MADISON, Wis. — Yesterday, the La Crosse Tribune detailed how Derrick Van Orden’s vote to subject the VA to devastating budget cuts would threaten health care and benefits of nearly 44,000 veterans in Wisconsin’s 3rd District.
While Van Orden attempted to sidestep responsibility for the catastrophic budget cuts, the repercussions of his vote are clear. Under the indiscriminate spending reductions included in House Republicans’ so-called “Limit, Save, Grow Act,” the VA budget would be slashed by 22%, resulting in fewer medical appointments, longer wait times to receive benefits, and reduced access to services like employment and housing support for veterans.
Fewer medical appointments and backlogged benefits could be a reality for veterans in the Coulee Region and nationwide, according to a report from the Department of Veterans’ Affairs.
Nearly 44,000 veterans in Wisconsin’s 3rd Congressional District — which covers much of western Wisconsin from Chippewa Falls to Platteville and Stevens Point — could be affected by across-the-board funding reductions in the House of Representatives’ spending bill.
The VA department released a fact sheet on how the House Republican spending bill would affect veterans’ operations for fiscal year 2024. The budgetary change will lead to staff reductions, fewer medical treatments and job training services, the fact sheet stated.
Congressional Republicans passed a spending bill that sets the fiscal year 2024 top line at $1.471 trillion, equal to the fiscal year 2022 level, while exempting defense spending from a reduction.
Under the assumption that funding for defense in 2024 will at least match the current baseline level of $885 billion, non-defense funding would total $586 billion, which is 22% lower than the currently enacted level of $756 billion.
Despite the claims from the department, U.S. Rep. Derrick Van Orden, R-Prairie du Chien, supported the legislation and said on Twitter: “There are zero cuts for vets.”
In an interview with the Tribune, Van Orden affirmed his statement and added that Congress just approved the top line budget levels but does not tell departments how to spend the money.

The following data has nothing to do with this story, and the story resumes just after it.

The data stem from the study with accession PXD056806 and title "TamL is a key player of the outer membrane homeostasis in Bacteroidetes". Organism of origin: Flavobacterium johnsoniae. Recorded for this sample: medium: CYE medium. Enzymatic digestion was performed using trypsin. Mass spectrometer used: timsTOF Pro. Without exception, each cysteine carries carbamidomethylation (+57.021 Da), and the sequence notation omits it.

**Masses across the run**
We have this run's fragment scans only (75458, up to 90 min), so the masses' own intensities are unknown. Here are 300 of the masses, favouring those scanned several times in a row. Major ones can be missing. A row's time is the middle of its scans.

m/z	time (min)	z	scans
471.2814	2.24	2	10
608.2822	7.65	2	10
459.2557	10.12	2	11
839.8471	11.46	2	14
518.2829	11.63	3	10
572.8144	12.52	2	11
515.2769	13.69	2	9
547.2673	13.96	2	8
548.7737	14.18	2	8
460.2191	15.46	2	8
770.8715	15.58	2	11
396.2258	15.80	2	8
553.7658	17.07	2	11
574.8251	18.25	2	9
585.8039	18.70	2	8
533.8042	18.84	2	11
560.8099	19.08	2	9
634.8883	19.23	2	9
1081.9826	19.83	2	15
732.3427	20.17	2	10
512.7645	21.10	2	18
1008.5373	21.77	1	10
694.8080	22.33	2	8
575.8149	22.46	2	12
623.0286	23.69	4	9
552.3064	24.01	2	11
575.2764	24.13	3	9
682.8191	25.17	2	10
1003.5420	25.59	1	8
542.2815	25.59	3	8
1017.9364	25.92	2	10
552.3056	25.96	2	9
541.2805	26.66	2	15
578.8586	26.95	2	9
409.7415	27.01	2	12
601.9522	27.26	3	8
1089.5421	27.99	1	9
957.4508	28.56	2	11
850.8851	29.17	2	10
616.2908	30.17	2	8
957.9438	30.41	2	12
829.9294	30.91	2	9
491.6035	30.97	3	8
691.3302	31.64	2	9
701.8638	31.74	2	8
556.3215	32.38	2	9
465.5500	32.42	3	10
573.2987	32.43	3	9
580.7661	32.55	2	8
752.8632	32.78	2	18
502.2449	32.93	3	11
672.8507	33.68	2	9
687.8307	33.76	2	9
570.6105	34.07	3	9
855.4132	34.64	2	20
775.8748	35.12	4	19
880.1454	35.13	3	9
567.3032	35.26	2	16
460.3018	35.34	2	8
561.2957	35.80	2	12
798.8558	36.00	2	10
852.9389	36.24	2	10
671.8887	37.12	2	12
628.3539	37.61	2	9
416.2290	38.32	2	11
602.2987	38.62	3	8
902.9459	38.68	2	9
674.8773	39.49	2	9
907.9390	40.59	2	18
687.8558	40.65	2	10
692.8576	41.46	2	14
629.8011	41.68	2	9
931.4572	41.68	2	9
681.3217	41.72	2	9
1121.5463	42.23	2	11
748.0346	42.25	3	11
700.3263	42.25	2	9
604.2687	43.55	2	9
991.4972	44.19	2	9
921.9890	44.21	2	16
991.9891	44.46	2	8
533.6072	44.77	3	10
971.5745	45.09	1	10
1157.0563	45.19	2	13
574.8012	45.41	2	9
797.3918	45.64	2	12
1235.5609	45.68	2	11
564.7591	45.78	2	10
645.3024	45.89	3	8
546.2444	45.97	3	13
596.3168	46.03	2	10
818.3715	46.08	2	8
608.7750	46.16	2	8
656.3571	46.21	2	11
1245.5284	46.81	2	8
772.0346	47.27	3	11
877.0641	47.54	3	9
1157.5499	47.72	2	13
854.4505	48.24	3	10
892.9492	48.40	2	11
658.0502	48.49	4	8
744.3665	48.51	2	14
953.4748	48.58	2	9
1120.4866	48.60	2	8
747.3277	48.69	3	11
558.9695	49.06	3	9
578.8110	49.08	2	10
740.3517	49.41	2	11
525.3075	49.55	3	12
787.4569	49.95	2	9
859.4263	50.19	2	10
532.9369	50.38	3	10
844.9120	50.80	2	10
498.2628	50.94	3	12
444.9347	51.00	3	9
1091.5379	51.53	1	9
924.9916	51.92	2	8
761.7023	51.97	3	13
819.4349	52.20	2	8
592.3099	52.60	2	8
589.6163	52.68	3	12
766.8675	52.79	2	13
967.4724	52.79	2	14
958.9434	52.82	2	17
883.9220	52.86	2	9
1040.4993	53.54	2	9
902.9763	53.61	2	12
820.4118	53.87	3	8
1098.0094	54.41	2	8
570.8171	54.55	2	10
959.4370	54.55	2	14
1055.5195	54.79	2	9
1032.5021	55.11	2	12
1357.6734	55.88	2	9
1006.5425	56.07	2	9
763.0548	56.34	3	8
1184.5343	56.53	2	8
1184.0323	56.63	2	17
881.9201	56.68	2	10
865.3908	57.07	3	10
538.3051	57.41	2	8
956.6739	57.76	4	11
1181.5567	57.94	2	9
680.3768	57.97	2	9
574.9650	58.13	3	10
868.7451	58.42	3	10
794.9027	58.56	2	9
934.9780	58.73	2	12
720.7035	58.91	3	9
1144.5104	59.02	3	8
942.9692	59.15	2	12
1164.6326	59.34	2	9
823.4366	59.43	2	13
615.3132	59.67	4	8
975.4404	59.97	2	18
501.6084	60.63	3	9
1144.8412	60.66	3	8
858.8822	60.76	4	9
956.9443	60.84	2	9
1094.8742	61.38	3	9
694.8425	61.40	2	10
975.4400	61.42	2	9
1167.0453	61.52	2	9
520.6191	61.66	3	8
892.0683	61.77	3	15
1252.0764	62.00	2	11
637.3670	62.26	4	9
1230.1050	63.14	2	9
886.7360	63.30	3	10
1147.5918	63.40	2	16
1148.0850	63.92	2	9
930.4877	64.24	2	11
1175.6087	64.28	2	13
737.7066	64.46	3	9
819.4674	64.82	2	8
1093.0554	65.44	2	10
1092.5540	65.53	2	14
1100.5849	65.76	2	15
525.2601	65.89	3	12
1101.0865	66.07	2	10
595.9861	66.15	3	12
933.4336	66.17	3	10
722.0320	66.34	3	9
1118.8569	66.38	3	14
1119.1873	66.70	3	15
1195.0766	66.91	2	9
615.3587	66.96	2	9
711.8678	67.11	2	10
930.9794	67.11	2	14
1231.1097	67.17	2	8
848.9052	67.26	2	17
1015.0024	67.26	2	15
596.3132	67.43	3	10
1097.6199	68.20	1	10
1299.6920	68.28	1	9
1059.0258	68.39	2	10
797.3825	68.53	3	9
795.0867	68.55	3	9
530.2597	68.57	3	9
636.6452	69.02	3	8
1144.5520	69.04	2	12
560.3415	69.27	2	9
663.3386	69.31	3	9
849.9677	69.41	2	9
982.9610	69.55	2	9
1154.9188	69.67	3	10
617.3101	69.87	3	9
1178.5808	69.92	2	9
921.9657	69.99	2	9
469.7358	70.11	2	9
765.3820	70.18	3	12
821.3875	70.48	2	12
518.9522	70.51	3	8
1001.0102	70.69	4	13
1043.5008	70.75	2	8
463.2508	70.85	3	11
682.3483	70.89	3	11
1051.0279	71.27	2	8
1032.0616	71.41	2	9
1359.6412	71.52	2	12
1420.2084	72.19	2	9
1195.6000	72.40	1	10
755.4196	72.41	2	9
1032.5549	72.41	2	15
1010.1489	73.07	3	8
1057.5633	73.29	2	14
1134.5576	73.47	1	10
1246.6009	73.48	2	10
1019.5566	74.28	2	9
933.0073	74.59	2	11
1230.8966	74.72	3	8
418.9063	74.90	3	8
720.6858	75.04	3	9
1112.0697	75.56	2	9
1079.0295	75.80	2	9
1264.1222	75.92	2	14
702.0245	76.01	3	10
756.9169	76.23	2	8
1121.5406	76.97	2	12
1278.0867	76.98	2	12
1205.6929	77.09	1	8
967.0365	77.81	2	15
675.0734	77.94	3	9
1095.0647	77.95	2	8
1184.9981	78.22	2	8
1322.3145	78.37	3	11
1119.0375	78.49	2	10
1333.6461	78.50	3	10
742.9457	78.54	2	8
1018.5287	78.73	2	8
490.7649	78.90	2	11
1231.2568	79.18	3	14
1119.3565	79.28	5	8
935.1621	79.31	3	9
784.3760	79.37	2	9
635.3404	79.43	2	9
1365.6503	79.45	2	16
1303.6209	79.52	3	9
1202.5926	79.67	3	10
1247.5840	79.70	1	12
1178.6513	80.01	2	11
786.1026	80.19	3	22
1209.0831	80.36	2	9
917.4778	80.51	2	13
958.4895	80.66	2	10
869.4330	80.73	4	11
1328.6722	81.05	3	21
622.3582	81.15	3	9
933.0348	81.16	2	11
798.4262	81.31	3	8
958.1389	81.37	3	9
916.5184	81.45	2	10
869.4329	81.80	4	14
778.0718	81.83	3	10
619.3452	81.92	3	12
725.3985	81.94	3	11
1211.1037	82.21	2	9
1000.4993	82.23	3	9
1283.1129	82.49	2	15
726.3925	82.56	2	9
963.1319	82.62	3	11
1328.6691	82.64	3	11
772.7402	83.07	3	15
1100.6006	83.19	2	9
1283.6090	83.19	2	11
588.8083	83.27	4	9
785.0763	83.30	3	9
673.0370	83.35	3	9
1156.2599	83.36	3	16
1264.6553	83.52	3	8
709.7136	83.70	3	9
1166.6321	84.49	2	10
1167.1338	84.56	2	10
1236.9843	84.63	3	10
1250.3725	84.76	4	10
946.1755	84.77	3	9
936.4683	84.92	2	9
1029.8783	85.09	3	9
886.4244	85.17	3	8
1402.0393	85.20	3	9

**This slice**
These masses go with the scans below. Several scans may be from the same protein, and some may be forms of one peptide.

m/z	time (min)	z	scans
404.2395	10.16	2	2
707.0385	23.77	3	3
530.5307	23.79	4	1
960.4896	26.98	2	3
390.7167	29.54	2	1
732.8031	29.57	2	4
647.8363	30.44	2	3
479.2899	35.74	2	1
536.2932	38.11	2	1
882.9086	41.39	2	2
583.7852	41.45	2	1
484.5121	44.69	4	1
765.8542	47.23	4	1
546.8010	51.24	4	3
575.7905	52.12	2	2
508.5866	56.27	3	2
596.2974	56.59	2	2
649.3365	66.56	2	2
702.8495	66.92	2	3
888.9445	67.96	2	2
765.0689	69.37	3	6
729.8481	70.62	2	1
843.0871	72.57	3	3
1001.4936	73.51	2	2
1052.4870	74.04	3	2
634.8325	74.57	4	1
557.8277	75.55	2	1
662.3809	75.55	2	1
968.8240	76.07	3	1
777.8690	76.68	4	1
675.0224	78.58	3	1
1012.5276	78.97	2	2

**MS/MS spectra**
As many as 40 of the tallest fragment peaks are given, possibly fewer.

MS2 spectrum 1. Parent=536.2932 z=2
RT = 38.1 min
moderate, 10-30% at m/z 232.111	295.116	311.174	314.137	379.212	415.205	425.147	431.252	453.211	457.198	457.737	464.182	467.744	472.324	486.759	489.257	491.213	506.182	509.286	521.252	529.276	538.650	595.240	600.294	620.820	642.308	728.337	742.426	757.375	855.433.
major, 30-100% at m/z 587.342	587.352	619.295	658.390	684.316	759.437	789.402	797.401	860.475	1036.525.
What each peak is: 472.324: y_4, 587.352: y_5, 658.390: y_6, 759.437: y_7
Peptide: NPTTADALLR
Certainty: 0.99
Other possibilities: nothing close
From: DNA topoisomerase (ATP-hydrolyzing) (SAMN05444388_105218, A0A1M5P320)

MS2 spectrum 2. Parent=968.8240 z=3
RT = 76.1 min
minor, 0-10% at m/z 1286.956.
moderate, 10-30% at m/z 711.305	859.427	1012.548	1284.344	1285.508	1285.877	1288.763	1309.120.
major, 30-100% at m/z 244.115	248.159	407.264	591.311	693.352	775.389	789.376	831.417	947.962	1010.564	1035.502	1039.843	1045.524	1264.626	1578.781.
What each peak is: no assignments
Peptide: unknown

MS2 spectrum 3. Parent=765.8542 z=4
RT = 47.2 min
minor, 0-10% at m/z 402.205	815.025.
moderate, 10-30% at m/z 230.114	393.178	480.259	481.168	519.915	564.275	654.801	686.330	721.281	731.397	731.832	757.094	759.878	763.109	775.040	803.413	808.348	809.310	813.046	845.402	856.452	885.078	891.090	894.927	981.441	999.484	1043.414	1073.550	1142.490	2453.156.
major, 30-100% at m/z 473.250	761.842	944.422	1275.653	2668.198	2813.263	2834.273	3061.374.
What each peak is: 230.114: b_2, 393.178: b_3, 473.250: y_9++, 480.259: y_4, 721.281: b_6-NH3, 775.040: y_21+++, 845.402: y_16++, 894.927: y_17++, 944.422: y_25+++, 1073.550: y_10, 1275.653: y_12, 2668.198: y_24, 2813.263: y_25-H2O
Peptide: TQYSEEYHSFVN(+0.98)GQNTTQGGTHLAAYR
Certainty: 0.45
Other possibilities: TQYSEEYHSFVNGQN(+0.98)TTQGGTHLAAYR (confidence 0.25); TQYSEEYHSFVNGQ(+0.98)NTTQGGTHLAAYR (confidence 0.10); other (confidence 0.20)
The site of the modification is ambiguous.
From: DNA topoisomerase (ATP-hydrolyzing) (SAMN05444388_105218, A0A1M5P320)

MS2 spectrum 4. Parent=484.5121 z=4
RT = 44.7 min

“The secretaries of these departments are solely responsible for how these monies are applied,” Van Orden said in an interview. “So if the Secretary of Veterans Affairs or the Secretary of Transportation wants to prioritize the bureaucracy over the safety of the rails or the medical care for our veterans, that’s on them, not me.”
Because there is no specific language in the House-passed measure to exempt veteran funding from the reduction, the Veterans’ Affairs assumed a full, 22% cut for fiscal year 2024 compared with 2023 funding, an estimated reduction as high as $29.7 billion.
Under the proposal, the Veterans Benefits Administration stated it would have to eliminate more than 6,000 staff, increasing the disability claims backlog by an estimated 134,000 claims.
“Forcing veterans and their surviving loved ones to wait longer for the benefits they have earned, including pensions, life insurance, GI Bill educational support and employment services,” the department stated.
More than 80,000 jobs would be cut from the Veterans’ Health Administration leading to 30 million fewer medical appointments for care, including wellness visits, cancer screenings, mental health services and substance use disorder treatment, the fact sheet stated.
The proposed spending reduction would mean 4,200 fewer veterans experiencing or at risk of homelessness would receive job training, counseling and job readiness services provided through the Department of Labor’s Homeless Veterans’ Reintegration Program.
The proposal would eliminate funding for Housing Choice Vouchers for as many as 50,000 veterans, putting them at greater risk of homelessness, according to the fact sheet.
The House Republican bill includes a rescission for unspent COVID-19 relief funds, about $2 billion from the veterans’ department.
House Democrats introduced an amendment to the bill that would exempt VA funds from the relief money rescission, but the amendment failed in committee. Under the amendment, the relief funding would remain available through September 2024.